“Whereas arts education, comprising a rich array of disciplines including dance, music, theatre, media arts, literature, design and visual arts, is a core academic subject and an essential element of a complete and balanced education for all students.”

Join the celebration by sharing your #artsed story on social media with the hashtag #BecauseOfArtsEd. Also, join the #ArtsEdChat on Twitter each night this week at 8pm EST, hosted by National Endowment for the Arts!

Learn more at http://www.aep-arts.org/re…/national-arts-in-education-week/

(image courtesy of Arts Education Partnership)

Secretary King Acknowledges the Arts in a Well-Rounded Education

In a recent address at Las Vegas Academy of the Arts, U.S. Department of Education Secretary John King spoke about the importance of the arts in a well-rounded education:

“States must commit to providing the resources to every district that are necessary to provide students with a well-rounded education. Arts instruction, science labs, and school counselors – just to cite a few examples – are not luxuries or extras…they are essential–essential to a quality education.”

Read the full speech here.

PAA Submits Comments to the Department of Education

A fundamental change to our nation’s education law is likely to have significant effects on the education programs of arts and cultural organizations nationwide. The U.S. Department of Education recently held two public stakeholder meetings seeking recommendations on the implementation and operation of Title I programs under the Every Student Succeeds Act (ESSA), the new federal education law replacing No Child Left Behind. This new law aims to provide all elementary and secondary students with fair and equal opportunities to achieve a high-quality education.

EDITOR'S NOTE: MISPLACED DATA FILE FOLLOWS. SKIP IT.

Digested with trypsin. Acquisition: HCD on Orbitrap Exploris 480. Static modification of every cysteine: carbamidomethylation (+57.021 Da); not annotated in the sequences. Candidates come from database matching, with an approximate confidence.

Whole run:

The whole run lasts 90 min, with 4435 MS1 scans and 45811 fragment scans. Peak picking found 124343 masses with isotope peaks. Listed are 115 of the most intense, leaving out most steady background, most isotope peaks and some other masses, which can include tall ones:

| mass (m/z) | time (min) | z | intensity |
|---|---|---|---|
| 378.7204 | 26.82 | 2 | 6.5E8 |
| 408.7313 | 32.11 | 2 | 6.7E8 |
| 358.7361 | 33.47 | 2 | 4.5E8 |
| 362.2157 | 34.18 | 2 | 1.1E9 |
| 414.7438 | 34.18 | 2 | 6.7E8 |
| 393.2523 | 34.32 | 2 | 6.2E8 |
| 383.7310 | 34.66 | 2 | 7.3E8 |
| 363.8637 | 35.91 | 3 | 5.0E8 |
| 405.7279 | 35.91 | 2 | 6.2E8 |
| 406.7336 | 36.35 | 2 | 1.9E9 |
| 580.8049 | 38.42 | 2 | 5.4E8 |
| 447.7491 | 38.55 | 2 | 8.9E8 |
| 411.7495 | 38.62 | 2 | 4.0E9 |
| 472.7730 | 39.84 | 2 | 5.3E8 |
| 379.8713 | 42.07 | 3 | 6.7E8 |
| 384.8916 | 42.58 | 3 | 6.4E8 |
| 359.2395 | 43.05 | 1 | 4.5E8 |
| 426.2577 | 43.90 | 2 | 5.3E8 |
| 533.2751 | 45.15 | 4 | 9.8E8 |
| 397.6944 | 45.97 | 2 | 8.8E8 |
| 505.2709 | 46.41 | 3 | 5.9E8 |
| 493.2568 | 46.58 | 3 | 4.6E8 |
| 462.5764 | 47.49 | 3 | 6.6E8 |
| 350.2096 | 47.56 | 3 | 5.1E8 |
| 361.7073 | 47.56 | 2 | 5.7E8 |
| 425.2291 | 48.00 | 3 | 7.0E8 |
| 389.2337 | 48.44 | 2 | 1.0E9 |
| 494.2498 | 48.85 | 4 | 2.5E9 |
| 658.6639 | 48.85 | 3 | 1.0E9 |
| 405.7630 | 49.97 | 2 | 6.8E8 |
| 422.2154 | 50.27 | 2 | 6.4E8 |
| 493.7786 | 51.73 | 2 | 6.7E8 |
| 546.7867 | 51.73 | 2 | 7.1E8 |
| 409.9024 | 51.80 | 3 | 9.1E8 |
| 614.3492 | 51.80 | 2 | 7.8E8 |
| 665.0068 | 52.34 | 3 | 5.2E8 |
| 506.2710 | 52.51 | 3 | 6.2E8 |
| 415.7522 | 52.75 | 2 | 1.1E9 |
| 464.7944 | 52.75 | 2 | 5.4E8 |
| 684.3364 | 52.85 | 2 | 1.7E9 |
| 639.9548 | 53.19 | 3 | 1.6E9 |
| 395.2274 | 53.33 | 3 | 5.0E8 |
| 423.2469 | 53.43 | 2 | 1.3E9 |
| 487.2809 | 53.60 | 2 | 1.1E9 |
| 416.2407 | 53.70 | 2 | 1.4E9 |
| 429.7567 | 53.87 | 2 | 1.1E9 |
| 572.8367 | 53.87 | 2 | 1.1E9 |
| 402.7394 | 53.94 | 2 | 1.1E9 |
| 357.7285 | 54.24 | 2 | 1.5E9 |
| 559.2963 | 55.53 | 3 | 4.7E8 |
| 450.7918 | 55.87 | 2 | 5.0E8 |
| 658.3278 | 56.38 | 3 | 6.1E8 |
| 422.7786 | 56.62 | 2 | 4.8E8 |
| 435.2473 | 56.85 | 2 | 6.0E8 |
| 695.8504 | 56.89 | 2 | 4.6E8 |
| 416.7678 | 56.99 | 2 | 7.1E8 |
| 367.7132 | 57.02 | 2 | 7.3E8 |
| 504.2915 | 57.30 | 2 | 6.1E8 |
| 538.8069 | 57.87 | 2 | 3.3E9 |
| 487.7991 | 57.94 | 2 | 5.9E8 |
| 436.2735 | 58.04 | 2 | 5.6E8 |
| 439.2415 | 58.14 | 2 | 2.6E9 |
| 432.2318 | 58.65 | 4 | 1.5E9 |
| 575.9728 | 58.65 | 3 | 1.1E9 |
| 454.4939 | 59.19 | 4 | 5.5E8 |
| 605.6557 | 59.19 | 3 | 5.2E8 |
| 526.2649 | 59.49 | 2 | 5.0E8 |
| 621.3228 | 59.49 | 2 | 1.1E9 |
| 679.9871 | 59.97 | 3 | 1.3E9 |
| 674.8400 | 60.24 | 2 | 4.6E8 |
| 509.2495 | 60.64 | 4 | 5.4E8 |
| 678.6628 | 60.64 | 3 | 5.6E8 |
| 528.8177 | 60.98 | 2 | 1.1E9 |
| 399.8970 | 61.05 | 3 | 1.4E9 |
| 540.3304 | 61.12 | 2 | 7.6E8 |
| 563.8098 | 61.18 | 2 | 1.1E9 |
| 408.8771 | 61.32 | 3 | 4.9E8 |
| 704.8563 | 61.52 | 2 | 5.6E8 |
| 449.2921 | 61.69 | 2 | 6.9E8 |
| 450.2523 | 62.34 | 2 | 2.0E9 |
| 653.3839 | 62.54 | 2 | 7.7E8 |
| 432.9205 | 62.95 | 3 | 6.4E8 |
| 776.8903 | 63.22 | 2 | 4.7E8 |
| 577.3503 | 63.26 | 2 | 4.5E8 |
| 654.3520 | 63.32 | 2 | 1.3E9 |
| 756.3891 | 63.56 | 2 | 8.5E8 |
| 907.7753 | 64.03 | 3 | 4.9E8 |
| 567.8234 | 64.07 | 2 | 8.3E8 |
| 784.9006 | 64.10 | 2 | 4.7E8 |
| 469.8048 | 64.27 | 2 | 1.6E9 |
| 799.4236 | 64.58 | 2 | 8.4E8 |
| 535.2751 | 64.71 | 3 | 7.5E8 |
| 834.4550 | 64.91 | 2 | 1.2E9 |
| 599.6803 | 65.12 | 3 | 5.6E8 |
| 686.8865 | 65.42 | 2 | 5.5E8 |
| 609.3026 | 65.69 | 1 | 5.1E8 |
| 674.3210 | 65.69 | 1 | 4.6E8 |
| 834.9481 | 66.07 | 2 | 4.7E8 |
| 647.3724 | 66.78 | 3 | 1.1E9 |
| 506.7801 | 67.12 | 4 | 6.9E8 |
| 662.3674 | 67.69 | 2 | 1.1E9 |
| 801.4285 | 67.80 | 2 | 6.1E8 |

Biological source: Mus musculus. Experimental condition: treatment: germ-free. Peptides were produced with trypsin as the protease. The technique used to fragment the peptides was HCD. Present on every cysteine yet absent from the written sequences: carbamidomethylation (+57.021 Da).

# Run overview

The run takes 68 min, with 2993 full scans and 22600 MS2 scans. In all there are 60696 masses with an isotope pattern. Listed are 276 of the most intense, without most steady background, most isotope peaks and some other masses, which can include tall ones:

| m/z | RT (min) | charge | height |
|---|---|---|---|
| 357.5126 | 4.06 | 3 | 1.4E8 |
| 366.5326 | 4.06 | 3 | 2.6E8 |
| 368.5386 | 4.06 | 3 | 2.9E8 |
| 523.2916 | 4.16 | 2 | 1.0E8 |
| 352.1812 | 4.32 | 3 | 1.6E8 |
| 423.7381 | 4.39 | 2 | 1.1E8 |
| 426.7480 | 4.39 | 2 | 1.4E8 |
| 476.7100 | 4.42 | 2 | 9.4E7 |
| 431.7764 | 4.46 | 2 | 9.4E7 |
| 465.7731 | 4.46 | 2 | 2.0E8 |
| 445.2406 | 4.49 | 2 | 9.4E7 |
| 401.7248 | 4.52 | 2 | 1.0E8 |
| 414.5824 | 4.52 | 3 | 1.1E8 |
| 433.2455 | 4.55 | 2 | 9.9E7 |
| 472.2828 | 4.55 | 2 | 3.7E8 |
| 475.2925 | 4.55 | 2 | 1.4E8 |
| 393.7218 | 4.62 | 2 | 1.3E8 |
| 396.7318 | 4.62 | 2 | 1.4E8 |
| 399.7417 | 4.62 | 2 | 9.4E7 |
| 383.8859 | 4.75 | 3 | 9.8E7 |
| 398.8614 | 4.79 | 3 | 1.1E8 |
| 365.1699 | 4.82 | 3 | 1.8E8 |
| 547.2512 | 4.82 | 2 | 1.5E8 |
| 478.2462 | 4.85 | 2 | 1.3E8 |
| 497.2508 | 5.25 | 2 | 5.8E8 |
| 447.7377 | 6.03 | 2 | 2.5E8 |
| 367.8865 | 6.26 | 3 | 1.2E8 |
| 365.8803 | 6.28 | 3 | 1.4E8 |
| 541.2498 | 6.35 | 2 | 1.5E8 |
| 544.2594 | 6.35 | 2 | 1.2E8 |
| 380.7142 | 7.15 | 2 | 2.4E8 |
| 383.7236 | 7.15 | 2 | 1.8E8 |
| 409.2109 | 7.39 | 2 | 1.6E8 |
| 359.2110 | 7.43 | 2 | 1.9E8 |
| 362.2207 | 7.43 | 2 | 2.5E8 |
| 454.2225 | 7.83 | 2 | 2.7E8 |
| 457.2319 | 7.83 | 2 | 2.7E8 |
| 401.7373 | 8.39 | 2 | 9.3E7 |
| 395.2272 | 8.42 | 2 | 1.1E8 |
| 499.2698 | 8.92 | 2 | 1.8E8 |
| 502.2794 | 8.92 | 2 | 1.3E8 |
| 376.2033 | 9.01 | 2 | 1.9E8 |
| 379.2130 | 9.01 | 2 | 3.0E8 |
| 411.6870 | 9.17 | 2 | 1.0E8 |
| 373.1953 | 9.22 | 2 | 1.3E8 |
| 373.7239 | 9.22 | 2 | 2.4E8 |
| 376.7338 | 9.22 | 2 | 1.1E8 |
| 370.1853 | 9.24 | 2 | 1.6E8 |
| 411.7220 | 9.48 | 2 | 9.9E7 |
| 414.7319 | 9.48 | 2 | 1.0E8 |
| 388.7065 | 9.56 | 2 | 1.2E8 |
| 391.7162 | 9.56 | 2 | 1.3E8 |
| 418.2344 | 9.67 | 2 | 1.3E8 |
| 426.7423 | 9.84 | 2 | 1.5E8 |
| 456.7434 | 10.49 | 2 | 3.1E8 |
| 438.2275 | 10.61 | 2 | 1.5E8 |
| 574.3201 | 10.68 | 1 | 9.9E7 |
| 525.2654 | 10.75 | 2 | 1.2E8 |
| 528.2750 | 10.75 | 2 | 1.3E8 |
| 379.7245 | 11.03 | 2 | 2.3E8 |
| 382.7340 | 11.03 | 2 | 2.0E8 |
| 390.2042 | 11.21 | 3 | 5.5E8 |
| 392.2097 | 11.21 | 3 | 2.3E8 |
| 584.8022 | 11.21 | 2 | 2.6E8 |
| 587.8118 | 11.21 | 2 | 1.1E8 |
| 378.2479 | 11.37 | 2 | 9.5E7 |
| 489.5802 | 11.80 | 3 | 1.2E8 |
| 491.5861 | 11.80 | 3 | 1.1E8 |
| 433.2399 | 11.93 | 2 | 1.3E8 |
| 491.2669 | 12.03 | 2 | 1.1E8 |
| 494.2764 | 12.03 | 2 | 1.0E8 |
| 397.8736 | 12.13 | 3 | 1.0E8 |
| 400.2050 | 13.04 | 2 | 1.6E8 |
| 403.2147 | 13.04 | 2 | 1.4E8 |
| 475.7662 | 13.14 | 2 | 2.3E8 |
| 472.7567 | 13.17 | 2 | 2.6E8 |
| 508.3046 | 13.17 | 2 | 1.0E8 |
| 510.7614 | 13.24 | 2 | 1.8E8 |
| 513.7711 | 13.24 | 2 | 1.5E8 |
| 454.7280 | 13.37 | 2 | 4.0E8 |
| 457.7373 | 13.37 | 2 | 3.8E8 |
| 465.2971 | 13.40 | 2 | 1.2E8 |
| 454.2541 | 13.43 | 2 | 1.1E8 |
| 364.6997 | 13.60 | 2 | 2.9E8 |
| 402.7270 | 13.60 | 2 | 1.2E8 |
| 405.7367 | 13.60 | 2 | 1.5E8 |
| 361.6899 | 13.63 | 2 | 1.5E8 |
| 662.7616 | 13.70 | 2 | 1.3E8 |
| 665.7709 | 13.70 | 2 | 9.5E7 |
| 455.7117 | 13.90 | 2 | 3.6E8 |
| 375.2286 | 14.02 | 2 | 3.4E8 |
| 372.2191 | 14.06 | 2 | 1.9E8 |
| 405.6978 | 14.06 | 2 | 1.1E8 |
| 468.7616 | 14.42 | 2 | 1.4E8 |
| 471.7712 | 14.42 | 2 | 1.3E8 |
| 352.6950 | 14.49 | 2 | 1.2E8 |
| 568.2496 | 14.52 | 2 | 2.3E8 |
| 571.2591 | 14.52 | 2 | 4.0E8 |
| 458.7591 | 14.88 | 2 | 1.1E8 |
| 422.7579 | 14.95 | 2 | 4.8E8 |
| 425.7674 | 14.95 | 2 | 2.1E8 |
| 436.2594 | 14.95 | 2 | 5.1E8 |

Title I of ESSA provides federal financial assistance to schools and school districts with high percentages of children from low-income families to support students’ academic success. PAA’s recommendations to the Department of Education include advice on arts education data collection, transparency regarding student access to the arts in Title I schools, and arts assessment models. You can read PAA’s comments here.

The Every Student Succeeds Act Becomes Law!

On December 10, President Obama signed into law the Every Student Succeeds Act (ESSA), which includes key provisions that support access to arts education. ESSA will replace the current national education law, the Elementary and Secondary Education Act (ESEA), also known as “No Child Left Behind.”

This is a historic time for education in our nation! The new law includes several provisions for arts education:

  • The arts are included in the definition of a “well-rounded education.” Well-rounded subjects are specified as eligible uses of Title I funds, the largest pool of federal resources dedicated to ensuring equitable access to a complete education for all students.
  • ESSA retains the 21st Century Community Learning Centers program which supports afterschool, out of school, and summer learning programs. These are key areas in which arts organizations partner with schools to support student learning in the arts.
  • Arts education programs and projects are eligible for funding through the new Student Support and Academic Enrichment Grant Program
  • Programs supported by the current Arts in Education program at the U.S. Dept. of Education are retained as the Assistance for Arts Education Program.

Click here for more information on arts education provision in ESSA.

ESSA aims to provide all elementary and secondary students with fair and equal opportunities to achieve a high quality education, and these provisions for arts education will ensure that all students, including those in high poverty schools, have the opportunity to access arts education.

This is a significant victory for arts education and your participation in many advocacy calls to action has played an important role in this achievement. Thank you!

New Education Bill Supports Arts Education